His performance to take the IBF middleweight title from Australia’s Daniel Geale in Atlantic City last Saturday will go down as one of the bravest ever seen in the ring, as over 12 punishing rounds the 31-year-old former Commonwealth Games and European champion went to the well time and again to summon up the grit required to win by split decision.
In particular the way he dragged himself up off the canvas in the sixth round, after a body shot that would have floored an elephant, was nothing short of heroic.
No-one would have criticised the north London native if he’d stayed down for the count instead of getting to his feet after nine seconds.
He had been unable to rise off the canvas in his first world title shot back in 2011 against Sergio Martinez after he was on the receiving end of a clubbing right from the Argentinian.
And at this late stage in his career, who could have blamed him for deciding to follow the instincts of self-preservation that were no doubt screaming at him to quit in response to the kind of pain associated with torture?
But Barker was able to overcome those instincts by something within that proved stronger, when years of early morning road work, endless rounds of sparring, and self-sacrifice was distilled into that precise moment.
After the fight, describing how he managed to get back to his feet, he said: “I was in absolute bits. I was gone. But as the seconds went on my brother and daughter, they got into my head.”
The ability to transcend the limits of endurance, pain, suffering, and agony — in sport or in life — more often than not boils down to having something to live and strive for which is greater than self.
In the midst of those seconds in a boxing ring in Atlantic City, on his knees in the throes of unspeakable agony, Barker had thoughts of two people he loves more than himself and they enabled him to get up on when reason, common sense and every instinct he possessed were screaming at him to stay down.
The emotion present in the ring after the fight — with not only Barker but his promoter and friend Eddie Hearn in tears — was evidence that a man whose personal demons and setbacks would have broken most had finally reached the pinnacle of a sport which had taken as much if not more than it had given.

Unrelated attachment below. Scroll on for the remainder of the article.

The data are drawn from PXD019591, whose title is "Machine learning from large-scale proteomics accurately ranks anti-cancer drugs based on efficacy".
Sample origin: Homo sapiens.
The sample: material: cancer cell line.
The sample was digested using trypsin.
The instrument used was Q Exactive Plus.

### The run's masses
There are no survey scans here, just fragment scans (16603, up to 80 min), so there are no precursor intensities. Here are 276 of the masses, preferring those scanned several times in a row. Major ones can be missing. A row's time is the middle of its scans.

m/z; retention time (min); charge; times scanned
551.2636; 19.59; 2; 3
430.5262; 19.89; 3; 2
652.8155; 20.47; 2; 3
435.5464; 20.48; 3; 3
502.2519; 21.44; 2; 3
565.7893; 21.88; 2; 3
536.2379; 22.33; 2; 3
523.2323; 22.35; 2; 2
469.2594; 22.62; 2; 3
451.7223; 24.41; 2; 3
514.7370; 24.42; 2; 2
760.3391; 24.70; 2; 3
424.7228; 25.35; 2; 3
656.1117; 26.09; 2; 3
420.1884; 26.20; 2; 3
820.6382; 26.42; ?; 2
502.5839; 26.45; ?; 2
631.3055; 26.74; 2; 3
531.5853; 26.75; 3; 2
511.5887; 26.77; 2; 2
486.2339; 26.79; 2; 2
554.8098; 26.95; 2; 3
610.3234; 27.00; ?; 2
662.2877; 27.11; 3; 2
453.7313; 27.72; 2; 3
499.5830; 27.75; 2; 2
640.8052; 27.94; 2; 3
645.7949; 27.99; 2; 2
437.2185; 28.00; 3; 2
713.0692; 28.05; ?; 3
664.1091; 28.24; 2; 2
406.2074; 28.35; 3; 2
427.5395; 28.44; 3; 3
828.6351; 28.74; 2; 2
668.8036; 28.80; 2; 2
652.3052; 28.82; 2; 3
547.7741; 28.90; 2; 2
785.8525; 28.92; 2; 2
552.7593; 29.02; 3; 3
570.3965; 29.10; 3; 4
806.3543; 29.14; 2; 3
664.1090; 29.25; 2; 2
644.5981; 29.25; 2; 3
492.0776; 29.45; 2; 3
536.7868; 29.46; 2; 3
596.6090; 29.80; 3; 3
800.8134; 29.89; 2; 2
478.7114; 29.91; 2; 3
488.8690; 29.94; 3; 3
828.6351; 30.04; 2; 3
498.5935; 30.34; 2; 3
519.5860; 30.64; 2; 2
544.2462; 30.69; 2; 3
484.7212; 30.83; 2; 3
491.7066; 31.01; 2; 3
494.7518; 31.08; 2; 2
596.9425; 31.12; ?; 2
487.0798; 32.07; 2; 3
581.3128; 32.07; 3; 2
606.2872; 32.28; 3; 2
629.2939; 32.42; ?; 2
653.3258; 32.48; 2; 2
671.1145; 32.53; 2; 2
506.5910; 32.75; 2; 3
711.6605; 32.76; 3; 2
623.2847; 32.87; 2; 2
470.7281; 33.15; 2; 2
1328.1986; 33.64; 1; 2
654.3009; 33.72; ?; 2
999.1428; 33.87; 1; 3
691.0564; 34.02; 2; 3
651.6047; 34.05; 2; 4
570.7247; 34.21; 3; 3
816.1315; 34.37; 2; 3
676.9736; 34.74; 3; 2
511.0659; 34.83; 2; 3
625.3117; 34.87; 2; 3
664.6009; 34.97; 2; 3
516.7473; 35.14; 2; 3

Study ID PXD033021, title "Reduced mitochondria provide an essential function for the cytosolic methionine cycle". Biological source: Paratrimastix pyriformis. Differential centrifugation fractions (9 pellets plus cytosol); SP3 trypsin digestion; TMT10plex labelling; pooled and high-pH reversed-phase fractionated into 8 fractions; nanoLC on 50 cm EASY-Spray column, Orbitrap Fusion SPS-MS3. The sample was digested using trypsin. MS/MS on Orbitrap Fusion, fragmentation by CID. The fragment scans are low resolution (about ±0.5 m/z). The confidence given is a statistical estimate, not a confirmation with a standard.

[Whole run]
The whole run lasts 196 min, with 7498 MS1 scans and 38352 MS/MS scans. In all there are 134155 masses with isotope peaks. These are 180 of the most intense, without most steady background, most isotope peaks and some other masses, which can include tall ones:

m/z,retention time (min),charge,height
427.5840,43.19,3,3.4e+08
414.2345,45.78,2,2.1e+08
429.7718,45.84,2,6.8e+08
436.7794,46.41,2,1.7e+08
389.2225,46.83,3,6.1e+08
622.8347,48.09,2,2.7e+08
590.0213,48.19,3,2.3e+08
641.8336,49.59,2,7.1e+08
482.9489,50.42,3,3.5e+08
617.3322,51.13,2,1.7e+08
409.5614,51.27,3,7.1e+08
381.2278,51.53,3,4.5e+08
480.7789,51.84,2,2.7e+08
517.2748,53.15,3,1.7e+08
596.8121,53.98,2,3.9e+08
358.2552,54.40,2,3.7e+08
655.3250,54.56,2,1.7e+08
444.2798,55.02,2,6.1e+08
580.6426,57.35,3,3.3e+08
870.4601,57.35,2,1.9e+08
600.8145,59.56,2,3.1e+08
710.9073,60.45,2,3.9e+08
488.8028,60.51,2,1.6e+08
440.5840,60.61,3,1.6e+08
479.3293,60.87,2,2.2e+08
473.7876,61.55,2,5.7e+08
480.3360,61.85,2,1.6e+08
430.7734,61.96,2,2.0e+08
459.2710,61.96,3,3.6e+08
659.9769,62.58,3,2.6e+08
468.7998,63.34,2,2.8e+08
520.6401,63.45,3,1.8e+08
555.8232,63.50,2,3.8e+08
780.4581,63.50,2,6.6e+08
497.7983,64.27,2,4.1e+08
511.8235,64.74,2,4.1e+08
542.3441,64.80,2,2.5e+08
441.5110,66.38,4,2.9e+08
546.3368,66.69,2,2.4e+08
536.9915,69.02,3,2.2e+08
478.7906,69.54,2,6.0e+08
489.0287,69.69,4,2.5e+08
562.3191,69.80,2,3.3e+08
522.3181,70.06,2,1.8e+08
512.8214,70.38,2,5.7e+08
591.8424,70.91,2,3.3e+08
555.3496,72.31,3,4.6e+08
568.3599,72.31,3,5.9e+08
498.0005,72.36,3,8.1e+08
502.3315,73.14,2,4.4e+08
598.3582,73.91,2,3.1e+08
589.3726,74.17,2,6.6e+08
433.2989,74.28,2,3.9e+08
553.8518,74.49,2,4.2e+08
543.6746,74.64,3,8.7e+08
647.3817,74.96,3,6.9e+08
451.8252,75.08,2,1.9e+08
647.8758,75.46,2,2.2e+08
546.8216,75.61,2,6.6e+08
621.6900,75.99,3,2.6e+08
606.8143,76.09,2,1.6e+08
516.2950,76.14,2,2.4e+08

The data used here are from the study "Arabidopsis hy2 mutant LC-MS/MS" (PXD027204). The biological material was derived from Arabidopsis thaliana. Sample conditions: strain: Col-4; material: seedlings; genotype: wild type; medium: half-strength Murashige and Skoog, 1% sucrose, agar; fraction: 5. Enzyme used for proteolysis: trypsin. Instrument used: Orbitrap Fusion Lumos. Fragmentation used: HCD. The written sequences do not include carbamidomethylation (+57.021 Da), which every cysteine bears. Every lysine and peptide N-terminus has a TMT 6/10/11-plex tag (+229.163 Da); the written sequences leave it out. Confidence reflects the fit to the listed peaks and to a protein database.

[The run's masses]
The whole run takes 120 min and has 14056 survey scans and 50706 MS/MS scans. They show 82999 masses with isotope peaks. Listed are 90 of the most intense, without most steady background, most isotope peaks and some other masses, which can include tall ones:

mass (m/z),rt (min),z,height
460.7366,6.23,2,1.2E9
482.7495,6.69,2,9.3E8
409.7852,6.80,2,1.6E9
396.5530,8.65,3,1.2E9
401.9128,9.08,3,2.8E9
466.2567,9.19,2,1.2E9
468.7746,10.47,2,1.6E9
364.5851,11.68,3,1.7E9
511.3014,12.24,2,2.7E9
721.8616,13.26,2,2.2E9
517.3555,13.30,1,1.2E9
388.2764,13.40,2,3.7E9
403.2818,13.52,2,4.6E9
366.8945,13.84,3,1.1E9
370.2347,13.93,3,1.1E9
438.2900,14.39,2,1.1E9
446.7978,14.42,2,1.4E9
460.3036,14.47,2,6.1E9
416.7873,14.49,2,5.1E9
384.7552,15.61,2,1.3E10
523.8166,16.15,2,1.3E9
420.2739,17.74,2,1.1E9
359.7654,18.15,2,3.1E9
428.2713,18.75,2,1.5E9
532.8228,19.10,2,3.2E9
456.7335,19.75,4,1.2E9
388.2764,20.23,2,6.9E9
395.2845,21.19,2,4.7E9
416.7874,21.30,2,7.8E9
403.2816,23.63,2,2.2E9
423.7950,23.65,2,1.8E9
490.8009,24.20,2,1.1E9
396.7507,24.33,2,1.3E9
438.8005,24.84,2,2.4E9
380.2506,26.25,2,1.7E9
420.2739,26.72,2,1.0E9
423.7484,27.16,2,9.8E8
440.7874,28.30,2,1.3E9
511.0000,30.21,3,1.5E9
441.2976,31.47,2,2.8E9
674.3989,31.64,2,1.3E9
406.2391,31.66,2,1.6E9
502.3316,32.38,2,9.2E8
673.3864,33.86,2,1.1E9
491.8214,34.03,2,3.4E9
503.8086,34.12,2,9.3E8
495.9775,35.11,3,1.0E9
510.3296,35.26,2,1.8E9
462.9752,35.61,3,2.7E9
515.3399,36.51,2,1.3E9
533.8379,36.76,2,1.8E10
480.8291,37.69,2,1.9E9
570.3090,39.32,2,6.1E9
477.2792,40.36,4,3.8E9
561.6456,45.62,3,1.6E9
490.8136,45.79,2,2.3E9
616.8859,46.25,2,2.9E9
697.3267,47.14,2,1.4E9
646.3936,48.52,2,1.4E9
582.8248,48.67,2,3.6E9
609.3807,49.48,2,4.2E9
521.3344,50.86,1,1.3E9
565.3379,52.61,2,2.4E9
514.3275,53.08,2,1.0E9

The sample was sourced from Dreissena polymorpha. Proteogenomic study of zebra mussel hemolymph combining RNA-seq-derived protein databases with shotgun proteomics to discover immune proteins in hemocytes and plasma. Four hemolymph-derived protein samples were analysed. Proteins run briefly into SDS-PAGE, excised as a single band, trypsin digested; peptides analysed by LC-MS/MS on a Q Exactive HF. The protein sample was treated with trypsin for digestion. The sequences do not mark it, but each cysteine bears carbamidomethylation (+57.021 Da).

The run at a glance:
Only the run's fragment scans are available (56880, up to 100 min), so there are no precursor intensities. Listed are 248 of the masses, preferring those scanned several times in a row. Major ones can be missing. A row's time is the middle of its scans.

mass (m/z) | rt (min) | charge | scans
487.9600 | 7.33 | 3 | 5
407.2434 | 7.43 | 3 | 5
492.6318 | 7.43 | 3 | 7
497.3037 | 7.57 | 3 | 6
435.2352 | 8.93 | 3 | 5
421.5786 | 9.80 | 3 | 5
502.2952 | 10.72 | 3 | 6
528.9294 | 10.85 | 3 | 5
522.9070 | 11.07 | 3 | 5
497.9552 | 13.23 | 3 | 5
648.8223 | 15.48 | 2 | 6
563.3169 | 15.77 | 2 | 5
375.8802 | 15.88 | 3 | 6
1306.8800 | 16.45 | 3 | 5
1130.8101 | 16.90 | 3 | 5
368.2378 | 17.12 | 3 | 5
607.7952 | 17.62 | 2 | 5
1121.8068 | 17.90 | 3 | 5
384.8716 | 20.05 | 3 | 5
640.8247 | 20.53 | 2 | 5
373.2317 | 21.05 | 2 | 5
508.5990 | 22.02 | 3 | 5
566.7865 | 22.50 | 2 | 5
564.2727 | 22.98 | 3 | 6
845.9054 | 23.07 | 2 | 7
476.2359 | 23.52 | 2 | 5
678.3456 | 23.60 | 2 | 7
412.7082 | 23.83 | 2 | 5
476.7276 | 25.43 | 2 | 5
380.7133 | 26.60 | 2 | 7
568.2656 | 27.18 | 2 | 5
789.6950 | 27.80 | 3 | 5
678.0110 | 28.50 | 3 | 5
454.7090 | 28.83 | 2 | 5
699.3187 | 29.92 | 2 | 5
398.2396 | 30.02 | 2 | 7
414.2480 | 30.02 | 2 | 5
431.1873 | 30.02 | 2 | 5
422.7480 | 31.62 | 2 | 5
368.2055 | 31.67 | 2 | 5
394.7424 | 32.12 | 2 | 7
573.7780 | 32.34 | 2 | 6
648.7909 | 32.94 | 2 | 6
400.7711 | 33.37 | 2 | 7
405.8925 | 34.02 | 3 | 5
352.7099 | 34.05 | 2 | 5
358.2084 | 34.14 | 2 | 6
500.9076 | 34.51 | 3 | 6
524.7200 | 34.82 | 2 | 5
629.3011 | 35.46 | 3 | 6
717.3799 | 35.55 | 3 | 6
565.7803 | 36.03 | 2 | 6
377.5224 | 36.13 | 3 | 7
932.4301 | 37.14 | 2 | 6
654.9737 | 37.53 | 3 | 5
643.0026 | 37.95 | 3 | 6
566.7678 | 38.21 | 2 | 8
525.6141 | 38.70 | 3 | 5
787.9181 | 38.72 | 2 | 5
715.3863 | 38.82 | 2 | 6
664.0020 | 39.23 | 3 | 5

After a successful amateur career, culminating in a gold medal at the 2002 Commonwealth Games in Manchester, Barker turned professional in 2004, quickly amassing an impressive run of back-to-back victories over the next two years.
But at the end of 2006 his world came crashing down with the news that his 19-year-old younger brother Gary — himself a rising star in the sport — had been tragically killed in a car accident.
The loss affected him so deeply he took a year out from the sport to try to come to terms with it. Returning at the end of 2007 he regained momentum to clinch first the Commonwealth title, then in 2009 the British title, followed by the European title in 2010. All that remained was the world title, which given his uninterrupted run of victories seemed assured.
But while training for a much anticipated defence of his British and European titles against domestic rival, Matthew Macklin, Barker suffered a re-occurrence of a hip injury, forcing him to pull out and relinquish both titles in the process.
It was a monumental setback, which would have had most athletes opting for retirement. Barker is not most athletes.
With the desire to honour his brother’s memory continuing to stoke a fire inside, he returned to action in May 2011 to regain the European title against Italy’s Domenico Spada in London. Now, at long last, the shot at a world title had arrived.
On October 1 2011 in Atlantic City, he stood across the other side of the ring from Argentina’s Martinez, then a contender for pound-for-pound best boxer in the world, knowing the odds were heavily stacked against him.
Martinez was considered as close to invincible as it is possible for a fighter to be. So it proved on the night, with the Argentinian proving a step too far, stopping the Londoner in the 11th round.
For Barker it must have seemed the bitter culmination of years during which progress was immediately followed by setback, almost as if he’d been cursed by the gods.
Yet the adversity he’d suffered both in and out of the ring, rather than break him, had equipped him with the inner strength to force himself back off the canvas in that seminal sixth round against Geale last Saturday to go on and win the IBF world middleweight title.
Sometimes people do get what they deserve.